News / Europe

    EU, Turkey, Reach 'Landmark' Deal on Migrant Crisis

    Turkish Prime Minister Ahmet Davutoglu, left, speaks with, from left, French President Francois Hollande, Greek Prime Minister Alexis Tsipras and Estonian Prime Minister Taavi Roivas during a meeting at an EU summit in Brussels, March 18, 2016.
    Turkish Prime Minister Ahmet Davutoglu, left, speaks with, from left, French President Francois Hollande, Greek Prime Minister Alexis Tsipras and Estonian Prime Minister Taavi Roivas during a meeting at an EU summit in Brussels, March 18, 2016.
    VOA News

    The European Union and Turkey agreed Friday on a deal that all sides hope will relieve Europe's worst refugee crisis since World War II.

    European Council President Donald Tusk and Turkish Prime Minister Ahmet Davutoglu called it a "landmark" agreement. The prime minister said Friday was a "historic day" for Turkey and the EU.

    "We today realized that Turkey and the EU have the same destiny, the same challenges and the same future," Davutoglu said.

    The deal takes effect Sunday. All migrants who illegally enter Greece from Syria and elsewhere — including those already in Turkey — will be sent to Turkey after they are registered and their claims for asylum in Europe are considered.

    In exchange, thousands of refugees who fled to Turkey and legally sought asylum will be resettled equally across the 28 EU members.

    FILE - Migrants walk along a road from the village of Chamilo to the migrant camp at the village of Idomeni, near the Greek-Macedonian border, Greece, March 15, 2016.
    FILE - Migrants walk along a road from the village of Chamilo to the migrant camp at the village of Idomeni, near the Greek-Macedonian border, Greece, March 15, 2016.

    Turkey already shelters nearly 3 million Syrian refugees. It will get EU financial help to deal with the refugee crisis — it will eventually double to about $6.7 billion — along with quicker EU membership talks and visa-free travel for Turkish citizens across the EU by the end of June, if Turkey meets a number of preconditions.

    Tusk warned that the deal, by itself, would not solve Europe’s migrant crisis.

    “Some may think this agreement is a silver bullet, but the reality is more complex," he said. "It is just one pillar of the comprehensive European strategy and can only work if the other pillars are implemented.”

    Those other pillars include strengthening the EU’s external borders, keeping a well-traveled migrant route across the western Balkans closed and returning to the open-borders Schengen system internally.

    Turkey has a shaky human rights record, and some human rights groups said the plan uses people looking for refuge from war, poverty and terrorism as political pawns.

    Amnesty International slammed the agreement, saying Turkey was not a safe country for refugees or migrants, and that the process of returning asylum seekers would inevitably be "flawed, illegal and immoral.”

    The U.N. refugee agency said it was vital that all sides respect international and European law.

    "How this plan is to be implemented is ... going to be crucial. Ultimately, the response must be about addressing the compelling needs of individuals fleeing war and persecution. Refugees need protection, not rejection," the UNHCR said in a statement.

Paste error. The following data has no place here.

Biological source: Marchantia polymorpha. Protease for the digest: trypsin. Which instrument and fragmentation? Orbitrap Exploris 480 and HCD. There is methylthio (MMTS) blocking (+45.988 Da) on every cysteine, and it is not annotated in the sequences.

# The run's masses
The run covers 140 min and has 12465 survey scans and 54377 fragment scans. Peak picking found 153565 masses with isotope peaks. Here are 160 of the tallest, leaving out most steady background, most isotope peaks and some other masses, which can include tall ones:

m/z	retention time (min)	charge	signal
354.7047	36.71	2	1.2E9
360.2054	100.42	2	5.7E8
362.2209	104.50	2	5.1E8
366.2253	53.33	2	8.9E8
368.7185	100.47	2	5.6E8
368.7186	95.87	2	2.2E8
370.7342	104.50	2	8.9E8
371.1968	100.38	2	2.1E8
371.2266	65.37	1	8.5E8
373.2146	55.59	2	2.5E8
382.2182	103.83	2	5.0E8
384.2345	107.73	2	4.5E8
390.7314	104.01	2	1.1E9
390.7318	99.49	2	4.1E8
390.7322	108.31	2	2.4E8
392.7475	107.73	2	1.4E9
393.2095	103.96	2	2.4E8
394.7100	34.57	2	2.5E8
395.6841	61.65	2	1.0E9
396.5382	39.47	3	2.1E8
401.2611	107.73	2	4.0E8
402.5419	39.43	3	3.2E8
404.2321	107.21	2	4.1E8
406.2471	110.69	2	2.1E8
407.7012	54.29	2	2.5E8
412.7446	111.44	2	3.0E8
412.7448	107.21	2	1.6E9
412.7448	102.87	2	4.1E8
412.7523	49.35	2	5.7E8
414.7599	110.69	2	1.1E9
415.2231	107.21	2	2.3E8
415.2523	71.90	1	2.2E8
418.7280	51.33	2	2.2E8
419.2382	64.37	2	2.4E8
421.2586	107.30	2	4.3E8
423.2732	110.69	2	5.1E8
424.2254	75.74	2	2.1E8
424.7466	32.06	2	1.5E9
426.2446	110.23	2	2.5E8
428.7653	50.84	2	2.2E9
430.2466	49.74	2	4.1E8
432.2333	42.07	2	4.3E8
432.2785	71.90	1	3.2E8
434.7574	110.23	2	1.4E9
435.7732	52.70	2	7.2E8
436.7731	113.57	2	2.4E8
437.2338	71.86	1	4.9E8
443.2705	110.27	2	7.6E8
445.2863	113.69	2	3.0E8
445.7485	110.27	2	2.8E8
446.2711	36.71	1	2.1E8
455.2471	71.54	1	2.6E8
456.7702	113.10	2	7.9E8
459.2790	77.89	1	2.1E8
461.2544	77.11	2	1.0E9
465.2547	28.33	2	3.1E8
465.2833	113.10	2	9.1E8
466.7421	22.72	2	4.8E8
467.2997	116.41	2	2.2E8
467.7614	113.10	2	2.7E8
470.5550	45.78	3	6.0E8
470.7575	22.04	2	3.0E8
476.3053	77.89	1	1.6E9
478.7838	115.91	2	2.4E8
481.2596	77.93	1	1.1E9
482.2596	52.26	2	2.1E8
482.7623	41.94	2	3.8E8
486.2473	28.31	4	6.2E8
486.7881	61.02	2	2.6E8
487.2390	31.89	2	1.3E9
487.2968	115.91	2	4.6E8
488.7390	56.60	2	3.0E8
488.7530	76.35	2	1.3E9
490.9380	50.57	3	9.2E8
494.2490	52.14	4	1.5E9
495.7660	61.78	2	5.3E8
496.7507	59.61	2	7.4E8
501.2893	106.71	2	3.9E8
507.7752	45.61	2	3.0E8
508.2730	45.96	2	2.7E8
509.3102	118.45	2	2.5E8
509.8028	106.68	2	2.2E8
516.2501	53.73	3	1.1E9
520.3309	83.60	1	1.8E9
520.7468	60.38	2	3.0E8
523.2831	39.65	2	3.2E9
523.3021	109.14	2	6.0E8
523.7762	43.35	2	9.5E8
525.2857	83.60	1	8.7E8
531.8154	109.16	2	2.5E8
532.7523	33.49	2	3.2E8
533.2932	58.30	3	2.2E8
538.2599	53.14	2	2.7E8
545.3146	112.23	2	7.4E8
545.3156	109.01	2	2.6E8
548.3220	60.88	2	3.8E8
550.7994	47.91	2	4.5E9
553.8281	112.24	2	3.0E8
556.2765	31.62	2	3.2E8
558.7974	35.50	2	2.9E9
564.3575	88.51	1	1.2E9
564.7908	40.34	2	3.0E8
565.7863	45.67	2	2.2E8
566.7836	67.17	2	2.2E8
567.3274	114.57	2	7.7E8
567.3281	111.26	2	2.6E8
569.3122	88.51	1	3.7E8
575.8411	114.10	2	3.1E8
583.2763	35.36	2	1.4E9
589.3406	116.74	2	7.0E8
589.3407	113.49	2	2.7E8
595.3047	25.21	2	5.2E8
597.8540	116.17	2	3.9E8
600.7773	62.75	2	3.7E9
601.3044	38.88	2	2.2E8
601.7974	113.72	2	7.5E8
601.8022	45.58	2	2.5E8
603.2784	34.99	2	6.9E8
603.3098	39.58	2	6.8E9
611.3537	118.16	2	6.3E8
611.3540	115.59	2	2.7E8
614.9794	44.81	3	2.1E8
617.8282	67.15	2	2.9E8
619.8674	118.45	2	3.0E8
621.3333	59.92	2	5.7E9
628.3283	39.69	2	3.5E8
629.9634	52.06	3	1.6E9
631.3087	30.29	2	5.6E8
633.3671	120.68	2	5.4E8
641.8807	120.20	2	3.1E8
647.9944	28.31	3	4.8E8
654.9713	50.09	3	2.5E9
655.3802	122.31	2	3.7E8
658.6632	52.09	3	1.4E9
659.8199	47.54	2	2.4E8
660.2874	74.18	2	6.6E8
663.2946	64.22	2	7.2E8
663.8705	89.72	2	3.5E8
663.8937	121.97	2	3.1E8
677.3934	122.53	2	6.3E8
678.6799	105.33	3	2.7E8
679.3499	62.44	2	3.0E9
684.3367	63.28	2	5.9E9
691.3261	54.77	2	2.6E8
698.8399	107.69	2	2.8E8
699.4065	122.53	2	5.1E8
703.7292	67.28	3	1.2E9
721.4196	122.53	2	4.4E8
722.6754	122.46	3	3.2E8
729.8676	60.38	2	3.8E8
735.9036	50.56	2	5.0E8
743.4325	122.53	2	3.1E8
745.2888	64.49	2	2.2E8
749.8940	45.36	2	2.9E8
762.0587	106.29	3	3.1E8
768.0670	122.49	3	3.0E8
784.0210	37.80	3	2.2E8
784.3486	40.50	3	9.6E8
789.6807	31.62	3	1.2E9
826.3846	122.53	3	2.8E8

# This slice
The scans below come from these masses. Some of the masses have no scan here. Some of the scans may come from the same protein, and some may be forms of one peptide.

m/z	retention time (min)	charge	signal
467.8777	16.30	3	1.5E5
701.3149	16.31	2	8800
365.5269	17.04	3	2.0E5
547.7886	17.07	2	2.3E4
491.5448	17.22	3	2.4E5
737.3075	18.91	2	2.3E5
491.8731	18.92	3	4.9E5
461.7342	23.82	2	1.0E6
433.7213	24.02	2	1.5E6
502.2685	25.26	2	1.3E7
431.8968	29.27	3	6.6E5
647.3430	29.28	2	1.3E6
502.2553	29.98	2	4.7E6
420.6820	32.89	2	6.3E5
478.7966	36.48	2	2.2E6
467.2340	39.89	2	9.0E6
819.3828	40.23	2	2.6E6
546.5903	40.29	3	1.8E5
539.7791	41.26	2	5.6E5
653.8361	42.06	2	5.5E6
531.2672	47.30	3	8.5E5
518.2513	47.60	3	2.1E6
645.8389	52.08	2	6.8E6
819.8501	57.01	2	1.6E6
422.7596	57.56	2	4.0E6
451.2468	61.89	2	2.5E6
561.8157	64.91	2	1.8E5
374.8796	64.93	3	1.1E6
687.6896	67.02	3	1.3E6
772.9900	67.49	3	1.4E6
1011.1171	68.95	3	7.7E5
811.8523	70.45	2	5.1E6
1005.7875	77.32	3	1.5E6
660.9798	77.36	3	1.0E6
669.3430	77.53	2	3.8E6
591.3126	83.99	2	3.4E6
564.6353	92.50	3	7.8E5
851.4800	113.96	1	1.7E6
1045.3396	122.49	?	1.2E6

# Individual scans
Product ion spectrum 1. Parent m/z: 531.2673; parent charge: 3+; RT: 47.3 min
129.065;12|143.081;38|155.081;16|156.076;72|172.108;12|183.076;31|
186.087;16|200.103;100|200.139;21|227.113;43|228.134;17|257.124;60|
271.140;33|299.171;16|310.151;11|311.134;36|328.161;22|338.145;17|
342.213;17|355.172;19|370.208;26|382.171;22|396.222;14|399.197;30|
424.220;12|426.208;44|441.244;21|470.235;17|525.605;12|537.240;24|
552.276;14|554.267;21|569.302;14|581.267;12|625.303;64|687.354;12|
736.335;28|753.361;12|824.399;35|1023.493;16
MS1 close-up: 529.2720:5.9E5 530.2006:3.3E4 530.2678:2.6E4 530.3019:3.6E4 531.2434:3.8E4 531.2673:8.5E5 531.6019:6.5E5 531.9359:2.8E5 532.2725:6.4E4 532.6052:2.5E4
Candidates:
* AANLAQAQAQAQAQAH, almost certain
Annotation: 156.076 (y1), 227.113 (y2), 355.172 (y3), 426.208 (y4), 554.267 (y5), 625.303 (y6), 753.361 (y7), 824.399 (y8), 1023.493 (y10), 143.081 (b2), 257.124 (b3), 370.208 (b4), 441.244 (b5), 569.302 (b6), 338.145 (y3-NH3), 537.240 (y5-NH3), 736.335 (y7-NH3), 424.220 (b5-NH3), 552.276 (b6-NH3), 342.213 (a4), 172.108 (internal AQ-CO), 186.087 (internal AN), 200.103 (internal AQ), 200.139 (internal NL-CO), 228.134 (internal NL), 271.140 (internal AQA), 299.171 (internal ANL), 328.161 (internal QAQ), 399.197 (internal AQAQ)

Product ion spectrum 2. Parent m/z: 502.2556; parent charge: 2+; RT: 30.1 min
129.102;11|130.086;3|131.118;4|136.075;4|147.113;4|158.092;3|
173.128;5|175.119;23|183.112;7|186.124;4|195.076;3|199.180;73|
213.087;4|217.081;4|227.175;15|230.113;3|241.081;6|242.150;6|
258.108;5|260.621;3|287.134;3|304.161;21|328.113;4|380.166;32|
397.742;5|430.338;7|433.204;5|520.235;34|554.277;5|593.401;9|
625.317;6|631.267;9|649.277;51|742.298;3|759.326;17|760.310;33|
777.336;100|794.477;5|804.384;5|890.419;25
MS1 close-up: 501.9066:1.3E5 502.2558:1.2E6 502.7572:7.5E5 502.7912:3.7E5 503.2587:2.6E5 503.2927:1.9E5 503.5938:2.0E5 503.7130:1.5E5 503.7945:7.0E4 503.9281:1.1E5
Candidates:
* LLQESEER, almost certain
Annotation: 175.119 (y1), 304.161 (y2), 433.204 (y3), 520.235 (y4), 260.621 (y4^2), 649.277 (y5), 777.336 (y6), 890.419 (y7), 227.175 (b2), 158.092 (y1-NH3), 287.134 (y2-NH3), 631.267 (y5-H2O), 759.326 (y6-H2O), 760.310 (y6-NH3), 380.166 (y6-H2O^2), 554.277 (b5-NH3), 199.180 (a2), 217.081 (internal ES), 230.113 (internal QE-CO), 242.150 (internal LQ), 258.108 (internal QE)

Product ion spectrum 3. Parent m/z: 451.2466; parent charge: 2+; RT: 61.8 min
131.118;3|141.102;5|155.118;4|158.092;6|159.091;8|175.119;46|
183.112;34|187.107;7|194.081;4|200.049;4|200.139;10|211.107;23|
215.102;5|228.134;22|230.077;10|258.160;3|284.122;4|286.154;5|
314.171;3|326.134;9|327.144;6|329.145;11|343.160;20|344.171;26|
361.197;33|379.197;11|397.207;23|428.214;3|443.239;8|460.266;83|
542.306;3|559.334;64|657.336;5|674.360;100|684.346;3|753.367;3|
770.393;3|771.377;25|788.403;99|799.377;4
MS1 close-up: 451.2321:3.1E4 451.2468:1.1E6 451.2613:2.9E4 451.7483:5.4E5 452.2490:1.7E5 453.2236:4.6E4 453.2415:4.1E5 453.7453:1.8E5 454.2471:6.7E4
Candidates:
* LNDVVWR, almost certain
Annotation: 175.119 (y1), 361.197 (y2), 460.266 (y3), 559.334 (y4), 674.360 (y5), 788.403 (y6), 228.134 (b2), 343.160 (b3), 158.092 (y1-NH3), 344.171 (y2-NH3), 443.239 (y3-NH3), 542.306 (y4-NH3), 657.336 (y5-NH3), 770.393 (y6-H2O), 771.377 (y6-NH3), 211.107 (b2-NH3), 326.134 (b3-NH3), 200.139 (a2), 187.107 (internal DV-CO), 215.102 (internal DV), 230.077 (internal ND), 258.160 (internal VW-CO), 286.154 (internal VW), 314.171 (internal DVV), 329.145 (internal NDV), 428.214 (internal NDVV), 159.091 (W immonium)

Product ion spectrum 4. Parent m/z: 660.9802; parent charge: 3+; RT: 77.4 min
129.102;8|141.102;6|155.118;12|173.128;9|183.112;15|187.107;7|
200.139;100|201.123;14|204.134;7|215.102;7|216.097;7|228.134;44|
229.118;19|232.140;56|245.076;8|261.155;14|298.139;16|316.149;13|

A woman stands in a crowd beside the railway tracks as a train passes beside a refugee camp where thousands of refugees are waiting to be allowed to cross the border into Macedonia in the northern Greek border station of Idomeni, Thursday, March 3, 2016.
    A woman stands in a crowd beside the railway tracks as a train passes beside a refugee camp where thousands of refugees are waiting to be allowed to cross the border into Macedonia in the northern Greek border station of Idomeni, Thursday, March 3, 2016.

    Even some EU leaders who signed off on the plan said they were not entirely happy with it.

    Lithuanian President Dalia Grybauskaite said the proposal "is on the edge of international law" and might be hard to implement. Belgian Prime Minister Charles Michel accused Turkey of blackmail.

    But Europe has been struggling with the refugee crisis for months, and no one has come up with a solution on which everyone can agree.

    FILE - Syrians gather at the Bab al-Salam border gate with Turkey, in Syria, Feb. 6, 2016.
    FILE - Syrians gather at the Bab al-Salam border gate with Turkey, in Syria, Feb. 6, 2016.

    More than 1.2 million migrants have landed primarily on Greek and Italian shores since January 2015, and about 4,000 have drowned while trying to cross the Aegean Sea between Turkey and Greece.

    Thousands more have drowned in the dangerous Mediterranean after paying human smugglers. Children have been among the victims.

    Davutoglu said the refugees’ plight was not an issue of bargaining, but an issue of humanitarian values as well as European values.

    VOA's Lisa Bryant contributed to this story from Paris.

    In Photos: Idomeni Camp Refugees Mull Future in Europe

    • Refugees at Idomeni camp keep warm by burning a soiled blanket. (Jamie Dettmer for VOA)
    • Refugees at Idomeni camp discuss their next moves; how best to get deeper into the European Union. (Jamie Dettmer for VOA)
    • A Syrian mother dashes to stop her kids from playing too close to an open wood fire. (Jamie Dettmer for VOA)
    • More than half of the refugees at the Idomeni camp are women or children. (Jamie Dettmer for VOA)
    • A Syrian girl navigates a muddy field. (Jamie Dettmer for VOA)
    • Refugee kids at Idomeni camp aim for the skies. (Jamie Dettmer for VOA)
    • Refugee kids at Idomeni camp play on the train tracks. (Jamie Dettmer for VOA)
    • Two refugee kids walk on top of piled up rusty iron railings at Idomeni camp. (Jamie Dettmer for VOA)
    • Refugees are on the tracks but going nowhere. (Jamie Dettmer for VOA )
    • A refugee family leaves their temporary home to join the food distribution lines. (Jamie Dettmer for VOA)
    • A Greek father and son waiting to hand out food to Idomeni refugees. (Jamie Dettmer for VOA)
    • In addition to living in tents, Syrian families have also been camping out in unused freight cars. (Jamie Dettmer for VOA)
    • A few hundred refugees are camping out at a gas station 18 kilometers from the Idomeni camp. (Jamie Dettmer for VOA)

    You May Like

    Chechen Suspected in Istanbul Attack, but Questions Remain

    Turkish sources say North Caucasus militants involved in bombing at Ataturk airport, but name of at least one alleged attacker raises doubts

    With Johnson Out, Can a New ‘Margaret Thatcher’ Save Britain?

    Contest to replace David Cameron as Britain’s prime minister started in earnest Thursday with top candidates outlining strategy to deal with Brexit fallout

    US Finds Progress Slow Against Human Trafficking in Africa